UN Security Council condemns rocket launch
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The UN Security Council has formally condemned North Korea's April 5 long-range rocket launch in a non-binding statement that finds Pyongyang "in contravention" of Security Council resolution 1718, which bars it from missile-related activities.
AFP - The UN Security Council on Monday unanimously condemned North Korea for its long-range rocket launch and agreed to tighten existing sanctions against Pyongyang.
All 15 members endorsed the compromise text which was agreed by six major powers Saturday in response to North Korea's April 5 launch over Japan.
The text, proposed to the full council Saturday by its five permanent members -- Britain, China, France, Russia and the United States -- plus Japan, falls short of the tougher stance which Tokyo had sought in response to the North Korea's April 5 launch.
Backed by the United States and its European allies, Japan had pressed for a resolution, which carries more weight, but veto-wielding China and Russia balked and urged restraint so as not to harm prospects for resuming the six-party talks on North Korea's nuclear disarmament.
The non-binding statement, however, clearly "condemns" North Korea's launch of a three-stage Taepodong-2 rocket over Japan, saying it was "in contravention" of Security Council resolution 1718, which barred Pyongyang from conducting missile-related activities.
Mexico's UN Ambassador Claude Heller, the council chair this month, told reporters after the session that although the text was not a resolution, it included "a clear condemnation" of the North Korean launch and "shows the unity of the Security Council."
France's UN Ambassador Jean-Maurice Ripert also said the unanimous adoption "is very important for the signal we are sending" to Pyongyang.
The statement "demands that the DPRK not conduct any further launch."
It "agrees to adjust the measures imposed" in Resolution 1718 to include a tightening of existing sanctions against designated North Korean entities.
It said it would designate entities to be subjected to an asset freeze by April 30 and goods that would be banned from transfer to or from North Korea.
The statement gave no details of the list of entities and goods involved, with Heller saying this would have to be worked out by a council sanctions panel.
The statement calls all member states "to comply fully with their obligations under Resolution 1718."
That resolution, adopted in 2006 after North Korea's nuclear and missile tests, also demanded that North Korea dismantle its nuclear weapons program, abandon all weapons of mass destruction and ballistic missiles, and provided for a travel ban on officials working on such programs.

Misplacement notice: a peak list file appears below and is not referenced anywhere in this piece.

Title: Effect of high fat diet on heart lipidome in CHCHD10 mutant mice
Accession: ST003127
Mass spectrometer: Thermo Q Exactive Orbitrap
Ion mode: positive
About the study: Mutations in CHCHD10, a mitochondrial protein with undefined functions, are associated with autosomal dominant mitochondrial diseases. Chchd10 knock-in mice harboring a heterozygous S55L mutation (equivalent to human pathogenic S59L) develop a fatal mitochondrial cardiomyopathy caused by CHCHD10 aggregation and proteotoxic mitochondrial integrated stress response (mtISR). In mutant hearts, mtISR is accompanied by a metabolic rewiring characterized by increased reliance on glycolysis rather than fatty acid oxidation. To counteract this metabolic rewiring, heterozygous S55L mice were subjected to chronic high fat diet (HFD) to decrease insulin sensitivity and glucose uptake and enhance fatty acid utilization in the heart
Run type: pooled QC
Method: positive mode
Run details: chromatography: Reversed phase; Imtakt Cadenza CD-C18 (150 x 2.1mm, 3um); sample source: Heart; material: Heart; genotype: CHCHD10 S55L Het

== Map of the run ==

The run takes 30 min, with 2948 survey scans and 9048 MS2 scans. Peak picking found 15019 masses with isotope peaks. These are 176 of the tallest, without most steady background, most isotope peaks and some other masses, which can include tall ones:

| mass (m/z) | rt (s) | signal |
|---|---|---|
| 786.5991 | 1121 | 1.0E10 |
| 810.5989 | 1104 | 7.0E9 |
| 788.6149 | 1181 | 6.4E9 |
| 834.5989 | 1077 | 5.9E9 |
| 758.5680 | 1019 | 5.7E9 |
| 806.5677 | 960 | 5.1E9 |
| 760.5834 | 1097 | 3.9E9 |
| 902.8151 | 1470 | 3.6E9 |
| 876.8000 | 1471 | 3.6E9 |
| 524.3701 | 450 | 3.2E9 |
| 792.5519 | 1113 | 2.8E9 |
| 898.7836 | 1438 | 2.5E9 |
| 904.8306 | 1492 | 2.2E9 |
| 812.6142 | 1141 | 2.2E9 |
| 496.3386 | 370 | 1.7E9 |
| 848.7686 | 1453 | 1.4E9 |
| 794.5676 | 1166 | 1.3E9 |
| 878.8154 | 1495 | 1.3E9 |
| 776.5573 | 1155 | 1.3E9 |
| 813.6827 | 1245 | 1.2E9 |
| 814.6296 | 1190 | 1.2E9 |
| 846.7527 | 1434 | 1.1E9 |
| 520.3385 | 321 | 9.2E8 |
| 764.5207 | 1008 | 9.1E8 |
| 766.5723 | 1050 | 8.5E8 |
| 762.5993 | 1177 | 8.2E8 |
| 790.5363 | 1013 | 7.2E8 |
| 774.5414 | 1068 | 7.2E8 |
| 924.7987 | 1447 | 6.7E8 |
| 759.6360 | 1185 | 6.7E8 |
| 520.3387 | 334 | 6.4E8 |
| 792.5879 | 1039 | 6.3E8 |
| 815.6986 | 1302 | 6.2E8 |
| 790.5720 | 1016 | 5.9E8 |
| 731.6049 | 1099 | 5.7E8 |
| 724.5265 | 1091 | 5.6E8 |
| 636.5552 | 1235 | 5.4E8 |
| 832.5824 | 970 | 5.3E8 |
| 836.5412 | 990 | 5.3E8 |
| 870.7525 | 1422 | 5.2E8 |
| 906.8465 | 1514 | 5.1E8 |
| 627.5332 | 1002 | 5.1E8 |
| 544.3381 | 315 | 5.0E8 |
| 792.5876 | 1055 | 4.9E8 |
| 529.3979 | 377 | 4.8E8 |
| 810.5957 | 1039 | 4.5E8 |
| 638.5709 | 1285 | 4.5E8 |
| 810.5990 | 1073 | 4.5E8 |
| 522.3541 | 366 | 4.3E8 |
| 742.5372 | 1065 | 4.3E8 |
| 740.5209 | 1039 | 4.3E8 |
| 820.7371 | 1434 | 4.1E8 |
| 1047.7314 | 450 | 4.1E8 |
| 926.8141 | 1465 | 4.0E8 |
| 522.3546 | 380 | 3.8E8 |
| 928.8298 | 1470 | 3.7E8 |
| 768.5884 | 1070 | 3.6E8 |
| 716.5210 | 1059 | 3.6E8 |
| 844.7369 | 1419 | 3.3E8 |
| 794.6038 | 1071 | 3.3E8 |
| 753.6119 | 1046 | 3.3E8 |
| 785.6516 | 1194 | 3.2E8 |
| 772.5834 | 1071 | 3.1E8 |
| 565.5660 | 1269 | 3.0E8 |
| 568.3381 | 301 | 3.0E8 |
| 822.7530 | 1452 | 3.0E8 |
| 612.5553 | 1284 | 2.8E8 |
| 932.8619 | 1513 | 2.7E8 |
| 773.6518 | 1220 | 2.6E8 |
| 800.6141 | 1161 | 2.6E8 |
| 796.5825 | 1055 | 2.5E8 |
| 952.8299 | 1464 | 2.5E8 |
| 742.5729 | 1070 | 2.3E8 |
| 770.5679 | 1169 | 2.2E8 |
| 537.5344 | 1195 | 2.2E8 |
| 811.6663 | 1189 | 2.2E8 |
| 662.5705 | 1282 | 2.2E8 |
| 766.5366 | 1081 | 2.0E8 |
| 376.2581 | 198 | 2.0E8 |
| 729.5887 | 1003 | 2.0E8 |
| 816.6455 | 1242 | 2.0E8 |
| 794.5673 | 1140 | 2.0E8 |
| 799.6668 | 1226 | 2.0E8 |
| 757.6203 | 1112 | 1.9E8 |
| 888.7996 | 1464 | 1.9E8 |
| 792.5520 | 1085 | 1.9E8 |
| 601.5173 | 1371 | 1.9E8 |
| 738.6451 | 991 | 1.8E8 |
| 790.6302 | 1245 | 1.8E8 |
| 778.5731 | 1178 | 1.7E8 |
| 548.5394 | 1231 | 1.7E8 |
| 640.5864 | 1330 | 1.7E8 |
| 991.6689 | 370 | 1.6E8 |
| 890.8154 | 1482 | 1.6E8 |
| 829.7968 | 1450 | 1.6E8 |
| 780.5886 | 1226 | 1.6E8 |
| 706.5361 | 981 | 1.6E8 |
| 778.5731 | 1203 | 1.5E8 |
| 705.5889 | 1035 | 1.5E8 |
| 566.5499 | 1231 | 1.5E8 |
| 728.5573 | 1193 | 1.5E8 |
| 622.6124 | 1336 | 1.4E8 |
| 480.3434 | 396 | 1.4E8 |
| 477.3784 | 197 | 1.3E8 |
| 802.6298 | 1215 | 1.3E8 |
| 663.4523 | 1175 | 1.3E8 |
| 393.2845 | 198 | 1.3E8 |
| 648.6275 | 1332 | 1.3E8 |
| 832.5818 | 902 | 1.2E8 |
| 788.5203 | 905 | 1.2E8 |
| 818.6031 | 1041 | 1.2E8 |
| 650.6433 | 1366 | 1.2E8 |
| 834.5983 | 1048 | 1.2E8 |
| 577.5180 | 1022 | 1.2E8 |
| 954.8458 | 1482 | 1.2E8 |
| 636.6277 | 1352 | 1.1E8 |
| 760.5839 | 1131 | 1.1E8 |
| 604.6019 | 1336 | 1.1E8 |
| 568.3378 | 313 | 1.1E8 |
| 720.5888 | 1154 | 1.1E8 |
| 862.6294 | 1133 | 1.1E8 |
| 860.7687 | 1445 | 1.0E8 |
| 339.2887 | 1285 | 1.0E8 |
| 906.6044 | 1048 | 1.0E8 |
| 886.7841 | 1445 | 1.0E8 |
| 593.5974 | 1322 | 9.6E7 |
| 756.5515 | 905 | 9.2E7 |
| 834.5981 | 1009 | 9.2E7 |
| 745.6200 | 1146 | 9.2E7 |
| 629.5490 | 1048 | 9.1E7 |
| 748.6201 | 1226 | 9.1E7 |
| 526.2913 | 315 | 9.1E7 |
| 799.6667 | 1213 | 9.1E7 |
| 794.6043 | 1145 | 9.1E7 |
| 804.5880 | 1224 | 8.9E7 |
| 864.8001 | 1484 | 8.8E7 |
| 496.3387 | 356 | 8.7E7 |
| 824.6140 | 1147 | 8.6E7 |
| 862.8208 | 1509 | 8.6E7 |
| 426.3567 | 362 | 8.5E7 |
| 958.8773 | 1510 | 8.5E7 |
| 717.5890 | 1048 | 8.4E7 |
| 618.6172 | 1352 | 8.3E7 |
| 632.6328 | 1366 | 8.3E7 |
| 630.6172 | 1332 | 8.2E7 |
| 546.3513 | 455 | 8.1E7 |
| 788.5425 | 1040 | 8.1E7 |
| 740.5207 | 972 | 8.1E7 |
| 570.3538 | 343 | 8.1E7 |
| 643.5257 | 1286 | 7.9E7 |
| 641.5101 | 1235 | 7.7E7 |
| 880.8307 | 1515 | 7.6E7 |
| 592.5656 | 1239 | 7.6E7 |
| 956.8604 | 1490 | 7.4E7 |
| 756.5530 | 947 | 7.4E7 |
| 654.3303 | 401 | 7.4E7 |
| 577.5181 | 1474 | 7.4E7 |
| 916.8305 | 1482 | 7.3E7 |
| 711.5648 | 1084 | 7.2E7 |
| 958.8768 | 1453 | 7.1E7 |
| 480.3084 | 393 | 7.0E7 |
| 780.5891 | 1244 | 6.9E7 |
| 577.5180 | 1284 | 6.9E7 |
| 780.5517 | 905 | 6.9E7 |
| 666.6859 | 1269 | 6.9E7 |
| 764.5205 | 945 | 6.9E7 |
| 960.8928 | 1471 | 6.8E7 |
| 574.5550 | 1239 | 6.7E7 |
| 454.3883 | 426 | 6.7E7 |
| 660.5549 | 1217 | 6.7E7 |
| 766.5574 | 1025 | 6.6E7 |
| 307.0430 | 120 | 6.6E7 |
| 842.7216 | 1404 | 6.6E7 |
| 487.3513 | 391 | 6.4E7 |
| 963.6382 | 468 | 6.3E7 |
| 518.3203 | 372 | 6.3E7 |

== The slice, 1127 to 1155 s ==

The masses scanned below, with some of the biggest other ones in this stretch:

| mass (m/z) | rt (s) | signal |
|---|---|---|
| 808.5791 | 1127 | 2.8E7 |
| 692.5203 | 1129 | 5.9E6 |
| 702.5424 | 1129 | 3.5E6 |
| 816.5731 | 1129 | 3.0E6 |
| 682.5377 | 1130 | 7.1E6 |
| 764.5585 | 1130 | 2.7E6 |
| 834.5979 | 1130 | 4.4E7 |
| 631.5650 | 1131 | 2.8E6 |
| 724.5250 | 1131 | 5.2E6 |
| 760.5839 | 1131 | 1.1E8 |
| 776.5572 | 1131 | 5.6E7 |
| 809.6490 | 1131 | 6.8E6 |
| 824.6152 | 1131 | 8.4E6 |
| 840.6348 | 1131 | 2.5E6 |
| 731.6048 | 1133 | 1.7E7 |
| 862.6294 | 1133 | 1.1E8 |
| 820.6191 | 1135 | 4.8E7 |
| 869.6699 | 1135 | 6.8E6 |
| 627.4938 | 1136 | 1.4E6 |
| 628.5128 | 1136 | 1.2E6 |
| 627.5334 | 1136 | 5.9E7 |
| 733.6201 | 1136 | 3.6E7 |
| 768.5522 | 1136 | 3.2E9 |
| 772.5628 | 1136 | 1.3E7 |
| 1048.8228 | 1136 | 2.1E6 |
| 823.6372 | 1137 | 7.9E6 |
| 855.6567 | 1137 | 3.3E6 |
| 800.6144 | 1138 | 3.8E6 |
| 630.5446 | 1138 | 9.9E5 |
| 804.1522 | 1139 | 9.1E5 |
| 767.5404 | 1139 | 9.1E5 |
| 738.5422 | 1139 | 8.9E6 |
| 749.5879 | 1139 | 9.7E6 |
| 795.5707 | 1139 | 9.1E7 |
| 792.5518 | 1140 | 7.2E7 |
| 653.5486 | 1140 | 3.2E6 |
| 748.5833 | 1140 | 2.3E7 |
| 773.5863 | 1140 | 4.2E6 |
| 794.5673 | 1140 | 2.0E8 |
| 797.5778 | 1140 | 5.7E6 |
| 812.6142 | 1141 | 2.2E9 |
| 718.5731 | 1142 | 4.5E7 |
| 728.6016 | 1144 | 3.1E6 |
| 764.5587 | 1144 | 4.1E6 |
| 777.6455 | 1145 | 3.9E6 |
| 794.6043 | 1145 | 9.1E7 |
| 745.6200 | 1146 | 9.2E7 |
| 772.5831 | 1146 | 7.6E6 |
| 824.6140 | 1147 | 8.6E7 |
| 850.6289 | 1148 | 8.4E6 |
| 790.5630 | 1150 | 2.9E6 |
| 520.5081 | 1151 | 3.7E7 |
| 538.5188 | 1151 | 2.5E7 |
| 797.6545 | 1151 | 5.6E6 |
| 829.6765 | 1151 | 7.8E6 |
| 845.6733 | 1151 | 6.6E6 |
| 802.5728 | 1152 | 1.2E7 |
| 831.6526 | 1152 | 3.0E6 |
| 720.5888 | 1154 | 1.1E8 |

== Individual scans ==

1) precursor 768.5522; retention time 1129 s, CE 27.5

It further called for a ban targeting exports of missiles, tanks, large artillery systems, warships and combat aircraft to North Korea and permitted inspection of cargo to and from North Korea to prevent any illegal trafficking.
Resolution 1718 also provided for the creation of a Security Council panel to monitor those sanctions, but the commission was never activated so as not to jeopardize the six-party talks.
North Korea has insisted that its rocket launched put into orbit a communications satellite which is beaming back patriotic songs.
South Korea, Japan and the US military, however, say there is no sign of the object in space and that the launch was in any case a disguised long-range missile test in violation of UN resolutions.
The proposed statement also calls for the "early resumption" of the six-party talks.
The talks, hosted by China and including the United States, South Korea, Japan and Russia, have been stalled since December last year after Pyongyang refused to agree on ways of verifying its claims on nuclear disarmament moves.
The statement further urges "a peaceful and diplomatic solution and welcomes efforts by council members as well as other member states to facilitate a peaceful and comprehensive solution through dialogue."
Charles Pritchard, a US negotiator with North Korea under George Bush, said he expected the Barack Obama administration to take a broader approach to North Korea that does not get so tied down to the intractable nuclear issue.
"I can expect that the discussion -- whether in the six-party talks or bilaterally -- will be on an expanded agenda, one which looks at proliferation as a formal discussion topic," he said.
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